Draw curtain, fade in stage lighting. In the foreground is a thriving community in Angola. The background is a petroleum field. Big oil is improving life in far-away Africa.
I feel better already.
This is not the first scene in a play, but the first page of a special issue of The Economist magazine, titled “The World in 2011.” The Economist, one of the world’s most respected newsmagazines, is painting a world where buying a luxury car is good for the environment, using pesticides and genetically modified seeds promotes biodiversity, fueling your car is akin to feeding your children, mining promotes resource conservation, and Goldman Sachs is in the business of renewable energy because they care about the planet…..all in the first 47 pages of a 167 page issue.
In all, I count five ads in the first pages that show that megacorporations are making the world a better place. If only it were true.
Welcome to the Economist’s special “greenwashing” edition. There will be another next week. And the week after that.
It got me thinking: how do such advertisements measure up to the facts? How does the content of The Economist square with the PR within? We already know the answer.
The Economist describes itself as, “first published in September 1843 to take part in a severe contest between intelligence, which pushes forward, and an unworthy, timid ignorance obstructing our progress.” Yet, they fund the publication with advertisements that attempt to corrupt our minds with the same timid ignorance that they seek to confront.
The Economist is employing a “suspension of disbelief” technique borrowed from theater and literature whereby plausible threads of truth are infused into a false narrative in a way that makes the story believable.
Yes, petroleum companies do, on occasion, get involved with local communities in a positive way. However, on balance, can anybody who is familiar with the facts say, with a straight face, that petroleum companies have had a positive influence on third world communities? Or that genetically modified crops promote biodiversity?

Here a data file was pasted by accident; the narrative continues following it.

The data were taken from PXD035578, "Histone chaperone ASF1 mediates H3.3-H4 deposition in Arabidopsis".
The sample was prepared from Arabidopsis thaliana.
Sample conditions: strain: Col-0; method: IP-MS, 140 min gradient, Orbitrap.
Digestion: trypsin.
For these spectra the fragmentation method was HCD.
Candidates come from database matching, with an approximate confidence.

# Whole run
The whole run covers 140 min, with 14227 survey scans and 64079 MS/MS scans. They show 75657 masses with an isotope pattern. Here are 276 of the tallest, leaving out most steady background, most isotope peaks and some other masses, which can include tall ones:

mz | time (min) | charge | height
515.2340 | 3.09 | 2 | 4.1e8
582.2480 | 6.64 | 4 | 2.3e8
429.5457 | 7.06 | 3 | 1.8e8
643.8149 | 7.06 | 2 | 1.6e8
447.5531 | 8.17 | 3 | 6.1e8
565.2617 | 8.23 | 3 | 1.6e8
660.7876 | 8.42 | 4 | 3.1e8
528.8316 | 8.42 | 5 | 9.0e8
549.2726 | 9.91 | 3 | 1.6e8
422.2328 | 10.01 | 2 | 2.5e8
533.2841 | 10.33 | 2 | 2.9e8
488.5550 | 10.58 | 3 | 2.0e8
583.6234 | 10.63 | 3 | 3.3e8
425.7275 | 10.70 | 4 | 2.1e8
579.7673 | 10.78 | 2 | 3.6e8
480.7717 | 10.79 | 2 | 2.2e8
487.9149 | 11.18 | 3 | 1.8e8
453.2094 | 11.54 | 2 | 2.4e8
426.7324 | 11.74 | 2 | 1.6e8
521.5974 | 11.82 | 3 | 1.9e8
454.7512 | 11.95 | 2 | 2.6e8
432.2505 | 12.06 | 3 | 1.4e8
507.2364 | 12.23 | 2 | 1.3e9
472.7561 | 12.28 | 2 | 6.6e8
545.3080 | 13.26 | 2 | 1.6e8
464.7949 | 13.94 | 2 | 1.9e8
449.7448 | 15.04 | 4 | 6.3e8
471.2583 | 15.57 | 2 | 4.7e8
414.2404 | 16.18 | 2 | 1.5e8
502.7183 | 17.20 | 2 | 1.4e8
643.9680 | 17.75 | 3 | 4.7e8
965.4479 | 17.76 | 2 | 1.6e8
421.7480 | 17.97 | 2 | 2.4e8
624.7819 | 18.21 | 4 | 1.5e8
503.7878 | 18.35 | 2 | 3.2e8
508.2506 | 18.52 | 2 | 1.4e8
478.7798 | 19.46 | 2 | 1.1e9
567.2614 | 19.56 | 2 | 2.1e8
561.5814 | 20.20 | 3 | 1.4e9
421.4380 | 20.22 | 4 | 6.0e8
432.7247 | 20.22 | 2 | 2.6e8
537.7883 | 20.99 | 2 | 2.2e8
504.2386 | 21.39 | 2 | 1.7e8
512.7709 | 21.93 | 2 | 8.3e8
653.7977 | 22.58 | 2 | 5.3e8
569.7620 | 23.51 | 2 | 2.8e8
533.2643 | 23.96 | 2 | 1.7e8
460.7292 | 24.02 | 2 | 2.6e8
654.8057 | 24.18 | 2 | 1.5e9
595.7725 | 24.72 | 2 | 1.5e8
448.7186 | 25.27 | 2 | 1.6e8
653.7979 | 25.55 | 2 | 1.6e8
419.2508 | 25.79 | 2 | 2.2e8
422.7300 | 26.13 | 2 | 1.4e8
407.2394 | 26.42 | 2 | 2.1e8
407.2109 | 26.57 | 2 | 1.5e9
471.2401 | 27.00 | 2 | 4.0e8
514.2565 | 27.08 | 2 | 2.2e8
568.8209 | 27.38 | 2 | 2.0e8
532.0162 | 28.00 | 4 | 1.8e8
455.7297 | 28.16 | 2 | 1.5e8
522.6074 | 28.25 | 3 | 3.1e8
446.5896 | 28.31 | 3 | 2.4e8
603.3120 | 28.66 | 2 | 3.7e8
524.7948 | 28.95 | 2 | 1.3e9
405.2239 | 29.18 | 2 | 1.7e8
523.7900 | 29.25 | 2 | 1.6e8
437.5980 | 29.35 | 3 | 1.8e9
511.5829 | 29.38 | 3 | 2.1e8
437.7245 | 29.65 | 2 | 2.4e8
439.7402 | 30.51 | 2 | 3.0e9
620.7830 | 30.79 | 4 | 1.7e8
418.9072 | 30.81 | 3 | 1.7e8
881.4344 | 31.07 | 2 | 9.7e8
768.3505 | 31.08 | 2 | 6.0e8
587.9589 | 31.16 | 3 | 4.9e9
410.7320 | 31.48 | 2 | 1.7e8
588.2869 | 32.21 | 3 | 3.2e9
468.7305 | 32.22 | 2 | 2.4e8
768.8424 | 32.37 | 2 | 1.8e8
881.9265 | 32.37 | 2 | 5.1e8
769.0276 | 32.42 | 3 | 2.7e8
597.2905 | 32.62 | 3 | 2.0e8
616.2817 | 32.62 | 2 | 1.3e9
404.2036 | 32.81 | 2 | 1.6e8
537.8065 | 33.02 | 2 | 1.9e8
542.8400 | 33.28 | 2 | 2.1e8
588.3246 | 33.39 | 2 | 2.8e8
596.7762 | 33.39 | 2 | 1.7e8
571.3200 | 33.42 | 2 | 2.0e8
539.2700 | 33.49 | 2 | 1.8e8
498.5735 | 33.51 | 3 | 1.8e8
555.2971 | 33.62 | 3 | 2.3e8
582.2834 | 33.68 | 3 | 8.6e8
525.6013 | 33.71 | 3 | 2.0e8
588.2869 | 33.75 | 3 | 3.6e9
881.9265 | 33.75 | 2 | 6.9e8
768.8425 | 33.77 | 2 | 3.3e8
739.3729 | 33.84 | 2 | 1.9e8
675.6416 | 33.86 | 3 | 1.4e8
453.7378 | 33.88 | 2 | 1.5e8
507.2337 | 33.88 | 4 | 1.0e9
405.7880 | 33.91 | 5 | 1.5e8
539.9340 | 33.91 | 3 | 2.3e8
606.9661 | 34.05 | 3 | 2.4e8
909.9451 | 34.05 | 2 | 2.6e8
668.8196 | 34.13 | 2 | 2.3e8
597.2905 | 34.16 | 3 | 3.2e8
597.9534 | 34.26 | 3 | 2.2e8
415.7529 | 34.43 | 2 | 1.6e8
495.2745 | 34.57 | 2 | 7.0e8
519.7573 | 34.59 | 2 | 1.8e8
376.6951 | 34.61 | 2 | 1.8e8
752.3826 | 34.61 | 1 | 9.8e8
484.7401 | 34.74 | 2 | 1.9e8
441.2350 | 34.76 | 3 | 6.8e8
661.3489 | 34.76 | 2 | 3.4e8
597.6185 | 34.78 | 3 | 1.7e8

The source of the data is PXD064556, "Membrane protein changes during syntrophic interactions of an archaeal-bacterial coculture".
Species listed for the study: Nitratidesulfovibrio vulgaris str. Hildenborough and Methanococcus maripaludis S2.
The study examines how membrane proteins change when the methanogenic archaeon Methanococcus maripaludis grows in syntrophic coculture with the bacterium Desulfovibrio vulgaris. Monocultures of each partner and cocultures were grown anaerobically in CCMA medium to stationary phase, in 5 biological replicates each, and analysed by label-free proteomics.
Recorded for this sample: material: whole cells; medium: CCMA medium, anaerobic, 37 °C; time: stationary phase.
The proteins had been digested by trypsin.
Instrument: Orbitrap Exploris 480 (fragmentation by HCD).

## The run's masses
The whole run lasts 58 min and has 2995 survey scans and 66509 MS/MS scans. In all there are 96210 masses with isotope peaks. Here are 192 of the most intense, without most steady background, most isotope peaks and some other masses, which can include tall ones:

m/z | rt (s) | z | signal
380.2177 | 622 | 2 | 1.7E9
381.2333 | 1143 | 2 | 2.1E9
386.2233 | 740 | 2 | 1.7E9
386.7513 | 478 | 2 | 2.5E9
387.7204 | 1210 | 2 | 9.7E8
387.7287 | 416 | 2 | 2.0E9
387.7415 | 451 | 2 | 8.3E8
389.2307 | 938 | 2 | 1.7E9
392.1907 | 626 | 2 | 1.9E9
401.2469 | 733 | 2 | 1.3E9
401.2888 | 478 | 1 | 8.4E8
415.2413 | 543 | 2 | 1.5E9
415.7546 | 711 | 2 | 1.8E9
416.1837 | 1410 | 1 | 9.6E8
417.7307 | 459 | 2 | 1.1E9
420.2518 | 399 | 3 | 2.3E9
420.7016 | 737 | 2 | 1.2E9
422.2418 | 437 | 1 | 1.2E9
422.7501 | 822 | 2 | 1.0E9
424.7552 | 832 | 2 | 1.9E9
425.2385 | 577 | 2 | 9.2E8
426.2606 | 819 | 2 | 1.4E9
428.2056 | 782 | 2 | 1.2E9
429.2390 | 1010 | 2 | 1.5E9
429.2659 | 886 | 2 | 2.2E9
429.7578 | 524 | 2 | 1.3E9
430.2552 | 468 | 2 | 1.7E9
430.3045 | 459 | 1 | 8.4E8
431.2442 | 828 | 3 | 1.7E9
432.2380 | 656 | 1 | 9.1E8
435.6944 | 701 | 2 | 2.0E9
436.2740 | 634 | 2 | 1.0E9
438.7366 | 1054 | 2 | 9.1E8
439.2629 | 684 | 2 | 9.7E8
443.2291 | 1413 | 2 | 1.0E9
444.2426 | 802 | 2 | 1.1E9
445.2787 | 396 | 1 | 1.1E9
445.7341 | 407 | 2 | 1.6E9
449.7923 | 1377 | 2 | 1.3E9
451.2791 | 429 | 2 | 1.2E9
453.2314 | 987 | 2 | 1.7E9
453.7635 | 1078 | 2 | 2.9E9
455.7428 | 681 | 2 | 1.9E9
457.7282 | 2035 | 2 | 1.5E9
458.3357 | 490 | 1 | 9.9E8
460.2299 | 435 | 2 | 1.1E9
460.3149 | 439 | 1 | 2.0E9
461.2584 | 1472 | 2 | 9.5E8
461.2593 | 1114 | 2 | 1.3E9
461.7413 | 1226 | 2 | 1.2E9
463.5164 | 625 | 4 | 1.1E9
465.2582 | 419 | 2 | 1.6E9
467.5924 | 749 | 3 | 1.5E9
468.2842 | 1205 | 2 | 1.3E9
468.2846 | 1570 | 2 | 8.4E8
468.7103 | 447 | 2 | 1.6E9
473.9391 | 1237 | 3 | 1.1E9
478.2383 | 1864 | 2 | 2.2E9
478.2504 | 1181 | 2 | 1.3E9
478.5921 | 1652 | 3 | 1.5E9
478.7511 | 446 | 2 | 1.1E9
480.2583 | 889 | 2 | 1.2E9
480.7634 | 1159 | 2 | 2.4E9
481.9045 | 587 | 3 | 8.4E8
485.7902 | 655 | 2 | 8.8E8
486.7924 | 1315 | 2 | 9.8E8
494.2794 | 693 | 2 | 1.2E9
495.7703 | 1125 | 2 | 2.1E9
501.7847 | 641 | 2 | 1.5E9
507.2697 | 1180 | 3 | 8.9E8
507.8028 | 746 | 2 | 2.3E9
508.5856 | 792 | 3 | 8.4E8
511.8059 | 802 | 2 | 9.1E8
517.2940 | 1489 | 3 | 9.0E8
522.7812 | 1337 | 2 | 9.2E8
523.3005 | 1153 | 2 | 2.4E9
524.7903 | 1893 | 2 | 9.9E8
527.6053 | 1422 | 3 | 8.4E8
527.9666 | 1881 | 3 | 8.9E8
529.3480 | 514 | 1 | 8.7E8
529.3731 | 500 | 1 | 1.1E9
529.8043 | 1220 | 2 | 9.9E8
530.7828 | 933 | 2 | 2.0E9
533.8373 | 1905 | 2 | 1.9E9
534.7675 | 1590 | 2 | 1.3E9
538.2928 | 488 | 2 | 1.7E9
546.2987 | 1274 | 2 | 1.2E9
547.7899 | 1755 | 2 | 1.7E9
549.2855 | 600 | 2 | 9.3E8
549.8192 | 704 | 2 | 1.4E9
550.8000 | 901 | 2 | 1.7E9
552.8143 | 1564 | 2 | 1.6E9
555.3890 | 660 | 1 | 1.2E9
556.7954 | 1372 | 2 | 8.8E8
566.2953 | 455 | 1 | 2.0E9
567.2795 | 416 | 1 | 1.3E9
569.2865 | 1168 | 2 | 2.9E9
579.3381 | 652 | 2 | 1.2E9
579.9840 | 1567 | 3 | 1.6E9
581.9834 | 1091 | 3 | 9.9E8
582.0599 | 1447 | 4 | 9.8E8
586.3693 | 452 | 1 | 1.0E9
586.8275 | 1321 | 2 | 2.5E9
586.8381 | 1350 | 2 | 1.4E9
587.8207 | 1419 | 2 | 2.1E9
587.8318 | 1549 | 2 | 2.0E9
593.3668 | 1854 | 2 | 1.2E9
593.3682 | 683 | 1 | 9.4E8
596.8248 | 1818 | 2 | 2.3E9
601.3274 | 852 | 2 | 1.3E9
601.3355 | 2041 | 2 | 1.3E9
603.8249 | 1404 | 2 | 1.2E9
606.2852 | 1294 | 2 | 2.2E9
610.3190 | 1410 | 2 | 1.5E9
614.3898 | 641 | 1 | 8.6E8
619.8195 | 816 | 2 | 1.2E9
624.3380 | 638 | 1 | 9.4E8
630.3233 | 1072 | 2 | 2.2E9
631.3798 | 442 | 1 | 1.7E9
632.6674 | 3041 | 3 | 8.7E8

Advertisements manipulate beliefs in subtle ways; they take serious issues and turn them into theater where the real, critical thinking that we are all capable of is replaced by luxury cars with LCD plants that literally grow as you drive.
Belief is being suspended like a dead sheep on a meathook; nobody wants to look at it, but everybody is hungry.
This manipulation is not restrained to the ads, unfortunately. Consider the context of the “news” articles. The Economist has published an article suggesting new approaches to combating climate change on page 26, right in the middle of the theatrical and misleading copy described above. In fact, the article, which encourages people to focus on ideas that “could cool, rather than warm, the planet” is facing an ad from “business friendly Bahrain” that reads “fact: the best way to unlock the trillion-dollar gulf market is from Bahrain.” No wonder people are confused by the issues. What are we supposed to think?
At best we are getting mixed messages. The reality of the situation is that just as people are dependent on burning petroleum and coal for their energy needs, they are destroying the planet in the process. The Economist, which is dependent on advertising revenue from the sales of coal and oil to pay for its publication, is facilitating that destruction.
Everybody, it seems, needs to eat. Few are aware that they are the ones who are being prepared for the slaughter.
Satirical art taken from Rainforest Action Network, Amazon Watch, and The Yes Men.